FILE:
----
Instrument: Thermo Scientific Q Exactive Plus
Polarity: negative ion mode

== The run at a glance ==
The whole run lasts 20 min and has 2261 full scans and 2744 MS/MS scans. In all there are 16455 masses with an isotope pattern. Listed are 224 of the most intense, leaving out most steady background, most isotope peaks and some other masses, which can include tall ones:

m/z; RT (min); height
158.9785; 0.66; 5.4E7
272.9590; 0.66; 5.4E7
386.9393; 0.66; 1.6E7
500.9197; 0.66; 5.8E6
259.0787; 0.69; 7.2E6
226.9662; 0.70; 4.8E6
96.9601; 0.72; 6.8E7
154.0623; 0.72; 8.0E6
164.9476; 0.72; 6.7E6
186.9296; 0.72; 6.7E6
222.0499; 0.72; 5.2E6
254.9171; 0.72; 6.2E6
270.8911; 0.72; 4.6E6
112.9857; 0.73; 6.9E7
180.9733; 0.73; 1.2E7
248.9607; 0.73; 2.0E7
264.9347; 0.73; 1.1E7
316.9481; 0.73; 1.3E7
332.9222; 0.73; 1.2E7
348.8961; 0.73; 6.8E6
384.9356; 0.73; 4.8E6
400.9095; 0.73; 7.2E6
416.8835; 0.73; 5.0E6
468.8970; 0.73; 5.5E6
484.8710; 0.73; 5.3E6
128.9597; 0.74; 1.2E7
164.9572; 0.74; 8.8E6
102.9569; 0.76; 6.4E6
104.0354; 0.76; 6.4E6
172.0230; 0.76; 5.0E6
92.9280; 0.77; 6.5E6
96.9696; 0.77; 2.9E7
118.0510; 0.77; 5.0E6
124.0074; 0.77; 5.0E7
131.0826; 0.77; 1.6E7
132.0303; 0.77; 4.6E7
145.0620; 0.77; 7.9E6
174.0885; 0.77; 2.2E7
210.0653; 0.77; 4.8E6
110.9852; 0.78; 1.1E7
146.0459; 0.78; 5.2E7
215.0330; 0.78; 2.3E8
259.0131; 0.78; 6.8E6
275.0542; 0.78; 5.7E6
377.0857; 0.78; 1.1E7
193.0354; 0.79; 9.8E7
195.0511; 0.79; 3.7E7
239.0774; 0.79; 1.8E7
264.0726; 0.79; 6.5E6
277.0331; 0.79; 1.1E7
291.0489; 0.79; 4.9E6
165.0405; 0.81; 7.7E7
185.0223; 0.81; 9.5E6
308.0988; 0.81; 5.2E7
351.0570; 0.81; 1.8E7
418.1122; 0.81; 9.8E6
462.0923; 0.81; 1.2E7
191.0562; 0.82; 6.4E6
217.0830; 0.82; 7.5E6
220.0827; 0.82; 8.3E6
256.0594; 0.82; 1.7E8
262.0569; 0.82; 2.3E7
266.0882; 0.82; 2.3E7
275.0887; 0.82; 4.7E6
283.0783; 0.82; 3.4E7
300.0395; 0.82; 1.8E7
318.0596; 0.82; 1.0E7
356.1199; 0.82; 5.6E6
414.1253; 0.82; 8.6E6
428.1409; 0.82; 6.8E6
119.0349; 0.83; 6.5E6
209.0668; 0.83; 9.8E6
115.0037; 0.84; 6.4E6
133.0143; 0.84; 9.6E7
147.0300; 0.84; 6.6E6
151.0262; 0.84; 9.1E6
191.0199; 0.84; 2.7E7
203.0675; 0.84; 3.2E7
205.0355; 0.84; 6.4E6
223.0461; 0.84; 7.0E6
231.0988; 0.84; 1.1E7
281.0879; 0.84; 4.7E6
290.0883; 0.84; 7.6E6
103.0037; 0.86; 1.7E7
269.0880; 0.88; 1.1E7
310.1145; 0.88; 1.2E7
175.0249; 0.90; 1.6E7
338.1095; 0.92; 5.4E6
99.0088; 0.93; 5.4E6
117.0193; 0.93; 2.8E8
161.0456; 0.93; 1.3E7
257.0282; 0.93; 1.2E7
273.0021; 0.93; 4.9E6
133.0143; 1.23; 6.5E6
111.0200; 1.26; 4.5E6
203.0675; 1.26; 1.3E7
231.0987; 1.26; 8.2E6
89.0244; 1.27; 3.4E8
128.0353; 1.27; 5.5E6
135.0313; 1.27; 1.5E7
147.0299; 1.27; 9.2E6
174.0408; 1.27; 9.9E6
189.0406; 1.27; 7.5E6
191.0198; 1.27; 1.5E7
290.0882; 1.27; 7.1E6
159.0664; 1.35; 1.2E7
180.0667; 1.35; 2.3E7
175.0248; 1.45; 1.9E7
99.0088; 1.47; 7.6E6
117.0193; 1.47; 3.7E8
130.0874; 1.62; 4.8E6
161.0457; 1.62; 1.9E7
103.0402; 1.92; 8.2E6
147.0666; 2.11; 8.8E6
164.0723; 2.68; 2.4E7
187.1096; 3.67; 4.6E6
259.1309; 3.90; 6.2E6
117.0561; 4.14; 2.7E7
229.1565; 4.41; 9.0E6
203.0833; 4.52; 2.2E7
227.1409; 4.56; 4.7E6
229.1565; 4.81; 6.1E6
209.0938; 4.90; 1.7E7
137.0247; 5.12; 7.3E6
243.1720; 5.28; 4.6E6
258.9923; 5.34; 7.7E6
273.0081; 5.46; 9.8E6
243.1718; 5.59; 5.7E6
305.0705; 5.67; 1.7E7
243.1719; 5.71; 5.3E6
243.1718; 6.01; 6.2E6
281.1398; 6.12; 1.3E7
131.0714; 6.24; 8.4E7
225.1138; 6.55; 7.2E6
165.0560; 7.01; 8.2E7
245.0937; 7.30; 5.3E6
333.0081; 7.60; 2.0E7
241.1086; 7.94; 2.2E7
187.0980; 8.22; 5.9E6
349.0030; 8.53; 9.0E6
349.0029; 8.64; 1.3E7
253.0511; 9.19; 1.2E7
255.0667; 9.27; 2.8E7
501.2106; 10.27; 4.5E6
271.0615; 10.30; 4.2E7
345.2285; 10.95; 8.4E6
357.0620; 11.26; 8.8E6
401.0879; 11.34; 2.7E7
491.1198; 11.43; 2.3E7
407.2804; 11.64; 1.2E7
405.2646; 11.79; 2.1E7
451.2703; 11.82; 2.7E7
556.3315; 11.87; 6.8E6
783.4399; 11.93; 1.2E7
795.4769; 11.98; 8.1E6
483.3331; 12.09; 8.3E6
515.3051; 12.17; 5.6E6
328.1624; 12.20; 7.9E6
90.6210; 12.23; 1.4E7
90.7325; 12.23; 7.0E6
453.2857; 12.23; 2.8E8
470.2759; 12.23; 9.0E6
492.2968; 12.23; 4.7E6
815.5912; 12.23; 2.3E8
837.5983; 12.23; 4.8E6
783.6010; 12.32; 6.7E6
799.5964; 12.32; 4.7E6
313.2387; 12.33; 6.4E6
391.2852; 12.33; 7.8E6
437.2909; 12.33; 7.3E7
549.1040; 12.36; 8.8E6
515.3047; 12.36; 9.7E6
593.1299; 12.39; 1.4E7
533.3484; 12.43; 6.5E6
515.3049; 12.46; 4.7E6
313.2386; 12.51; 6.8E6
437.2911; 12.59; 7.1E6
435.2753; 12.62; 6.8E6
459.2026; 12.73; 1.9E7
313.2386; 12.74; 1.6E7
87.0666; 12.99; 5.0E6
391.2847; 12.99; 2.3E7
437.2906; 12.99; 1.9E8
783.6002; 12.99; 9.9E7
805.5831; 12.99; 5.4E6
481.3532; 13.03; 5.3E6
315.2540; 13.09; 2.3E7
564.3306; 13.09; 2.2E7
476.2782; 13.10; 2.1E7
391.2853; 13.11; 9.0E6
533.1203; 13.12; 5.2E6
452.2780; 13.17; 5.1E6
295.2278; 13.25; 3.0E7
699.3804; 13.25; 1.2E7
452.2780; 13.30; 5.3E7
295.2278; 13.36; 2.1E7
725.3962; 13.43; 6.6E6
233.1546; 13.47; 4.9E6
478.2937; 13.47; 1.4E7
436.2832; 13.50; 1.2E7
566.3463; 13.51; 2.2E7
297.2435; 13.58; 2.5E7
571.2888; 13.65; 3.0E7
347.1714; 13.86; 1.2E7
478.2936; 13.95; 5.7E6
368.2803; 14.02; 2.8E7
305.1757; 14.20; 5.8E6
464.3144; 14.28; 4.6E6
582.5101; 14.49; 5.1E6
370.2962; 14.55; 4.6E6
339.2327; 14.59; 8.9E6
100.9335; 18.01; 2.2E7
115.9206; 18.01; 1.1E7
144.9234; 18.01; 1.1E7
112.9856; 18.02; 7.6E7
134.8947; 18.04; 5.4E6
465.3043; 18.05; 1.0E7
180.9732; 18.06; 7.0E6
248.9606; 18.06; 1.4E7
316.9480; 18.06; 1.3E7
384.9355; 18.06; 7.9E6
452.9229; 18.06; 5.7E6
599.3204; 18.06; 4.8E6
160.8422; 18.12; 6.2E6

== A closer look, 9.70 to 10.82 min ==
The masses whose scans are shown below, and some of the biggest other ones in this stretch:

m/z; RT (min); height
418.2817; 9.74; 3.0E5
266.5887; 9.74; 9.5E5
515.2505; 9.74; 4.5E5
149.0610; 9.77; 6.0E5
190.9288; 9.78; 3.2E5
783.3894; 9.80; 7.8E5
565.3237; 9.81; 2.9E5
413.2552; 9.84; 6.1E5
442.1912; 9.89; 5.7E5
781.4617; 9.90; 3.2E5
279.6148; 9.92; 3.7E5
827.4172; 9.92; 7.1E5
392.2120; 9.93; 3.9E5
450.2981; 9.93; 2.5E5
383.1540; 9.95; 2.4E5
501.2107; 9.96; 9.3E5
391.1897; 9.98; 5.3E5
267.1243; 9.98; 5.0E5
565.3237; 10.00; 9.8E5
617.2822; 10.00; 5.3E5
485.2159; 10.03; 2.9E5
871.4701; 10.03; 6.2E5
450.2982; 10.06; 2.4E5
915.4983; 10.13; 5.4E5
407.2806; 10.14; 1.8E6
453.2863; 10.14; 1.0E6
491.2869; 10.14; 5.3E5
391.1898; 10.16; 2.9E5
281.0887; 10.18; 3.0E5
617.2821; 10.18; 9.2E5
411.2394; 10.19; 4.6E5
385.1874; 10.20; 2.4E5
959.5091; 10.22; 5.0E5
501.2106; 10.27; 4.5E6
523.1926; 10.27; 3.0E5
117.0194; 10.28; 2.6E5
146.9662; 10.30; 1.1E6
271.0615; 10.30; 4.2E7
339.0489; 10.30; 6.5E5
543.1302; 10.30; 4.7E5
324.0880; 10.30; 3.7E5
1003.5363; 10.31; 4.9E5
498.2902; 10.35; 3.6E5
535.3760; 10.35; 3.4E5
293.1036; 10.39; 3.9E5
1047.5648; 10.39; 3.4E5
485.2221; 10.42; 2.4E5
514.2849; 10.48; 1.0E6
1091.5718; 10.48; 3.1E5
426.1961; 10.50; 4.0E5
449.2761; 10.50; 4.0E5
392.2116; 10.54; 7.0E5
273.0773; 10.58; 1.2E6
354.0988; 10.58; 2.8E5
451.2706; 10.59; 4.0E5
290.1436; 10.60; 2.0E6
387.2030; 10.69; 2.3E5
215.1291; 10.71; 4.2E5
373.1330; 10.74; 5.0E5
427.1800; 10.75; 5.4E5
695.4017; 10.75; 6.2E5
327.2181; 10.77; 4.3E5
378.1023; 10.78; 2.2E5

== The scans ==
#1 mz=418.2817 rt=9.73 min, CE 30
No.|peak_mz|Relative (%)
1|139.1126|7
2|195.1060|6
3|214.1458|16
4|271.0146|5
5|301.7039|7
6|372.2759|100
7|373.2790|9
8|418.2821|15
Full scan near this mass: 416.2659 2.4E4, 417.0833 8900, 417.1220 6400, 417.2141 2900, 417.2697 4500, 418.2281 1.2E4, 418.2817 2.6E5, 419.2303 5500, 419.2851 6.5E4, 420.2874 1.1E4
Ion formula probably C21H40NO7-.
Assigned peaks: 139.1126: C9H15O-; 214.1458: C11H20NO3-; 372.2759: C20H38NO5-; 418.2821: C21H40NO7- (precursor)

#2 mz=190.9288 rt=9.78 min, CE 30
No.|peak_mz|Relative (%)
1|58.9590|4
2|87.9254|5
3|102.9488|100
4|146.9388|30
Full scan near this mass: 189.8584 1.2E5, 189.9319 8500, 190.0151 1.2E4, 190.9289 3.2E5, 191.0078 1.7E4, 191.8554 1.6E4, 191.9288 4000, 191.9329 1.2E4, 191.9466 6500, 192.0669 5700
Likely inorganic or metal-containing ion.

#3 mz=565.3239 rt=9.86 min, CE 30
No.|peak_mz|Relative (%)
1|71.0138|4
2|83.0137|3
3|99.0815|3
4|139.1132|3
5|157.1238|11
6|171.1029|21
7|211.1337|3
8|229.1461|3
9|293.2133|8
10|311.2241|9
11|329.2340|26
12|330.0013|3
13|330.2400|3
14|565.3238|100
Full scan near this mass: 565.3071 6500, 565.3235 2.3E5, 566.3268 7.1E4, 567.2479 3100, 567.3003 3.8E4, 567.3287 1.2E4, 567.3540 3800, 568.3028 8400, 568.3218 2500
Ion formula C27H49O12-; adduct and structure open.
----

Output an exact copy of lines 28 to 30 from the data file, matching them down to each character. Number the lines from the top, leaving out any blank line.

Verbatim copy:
416.8835; 0.73; 5.0E6
468.8970; 0.73; 5.5E6
484.8710; 0.73; 5.3E6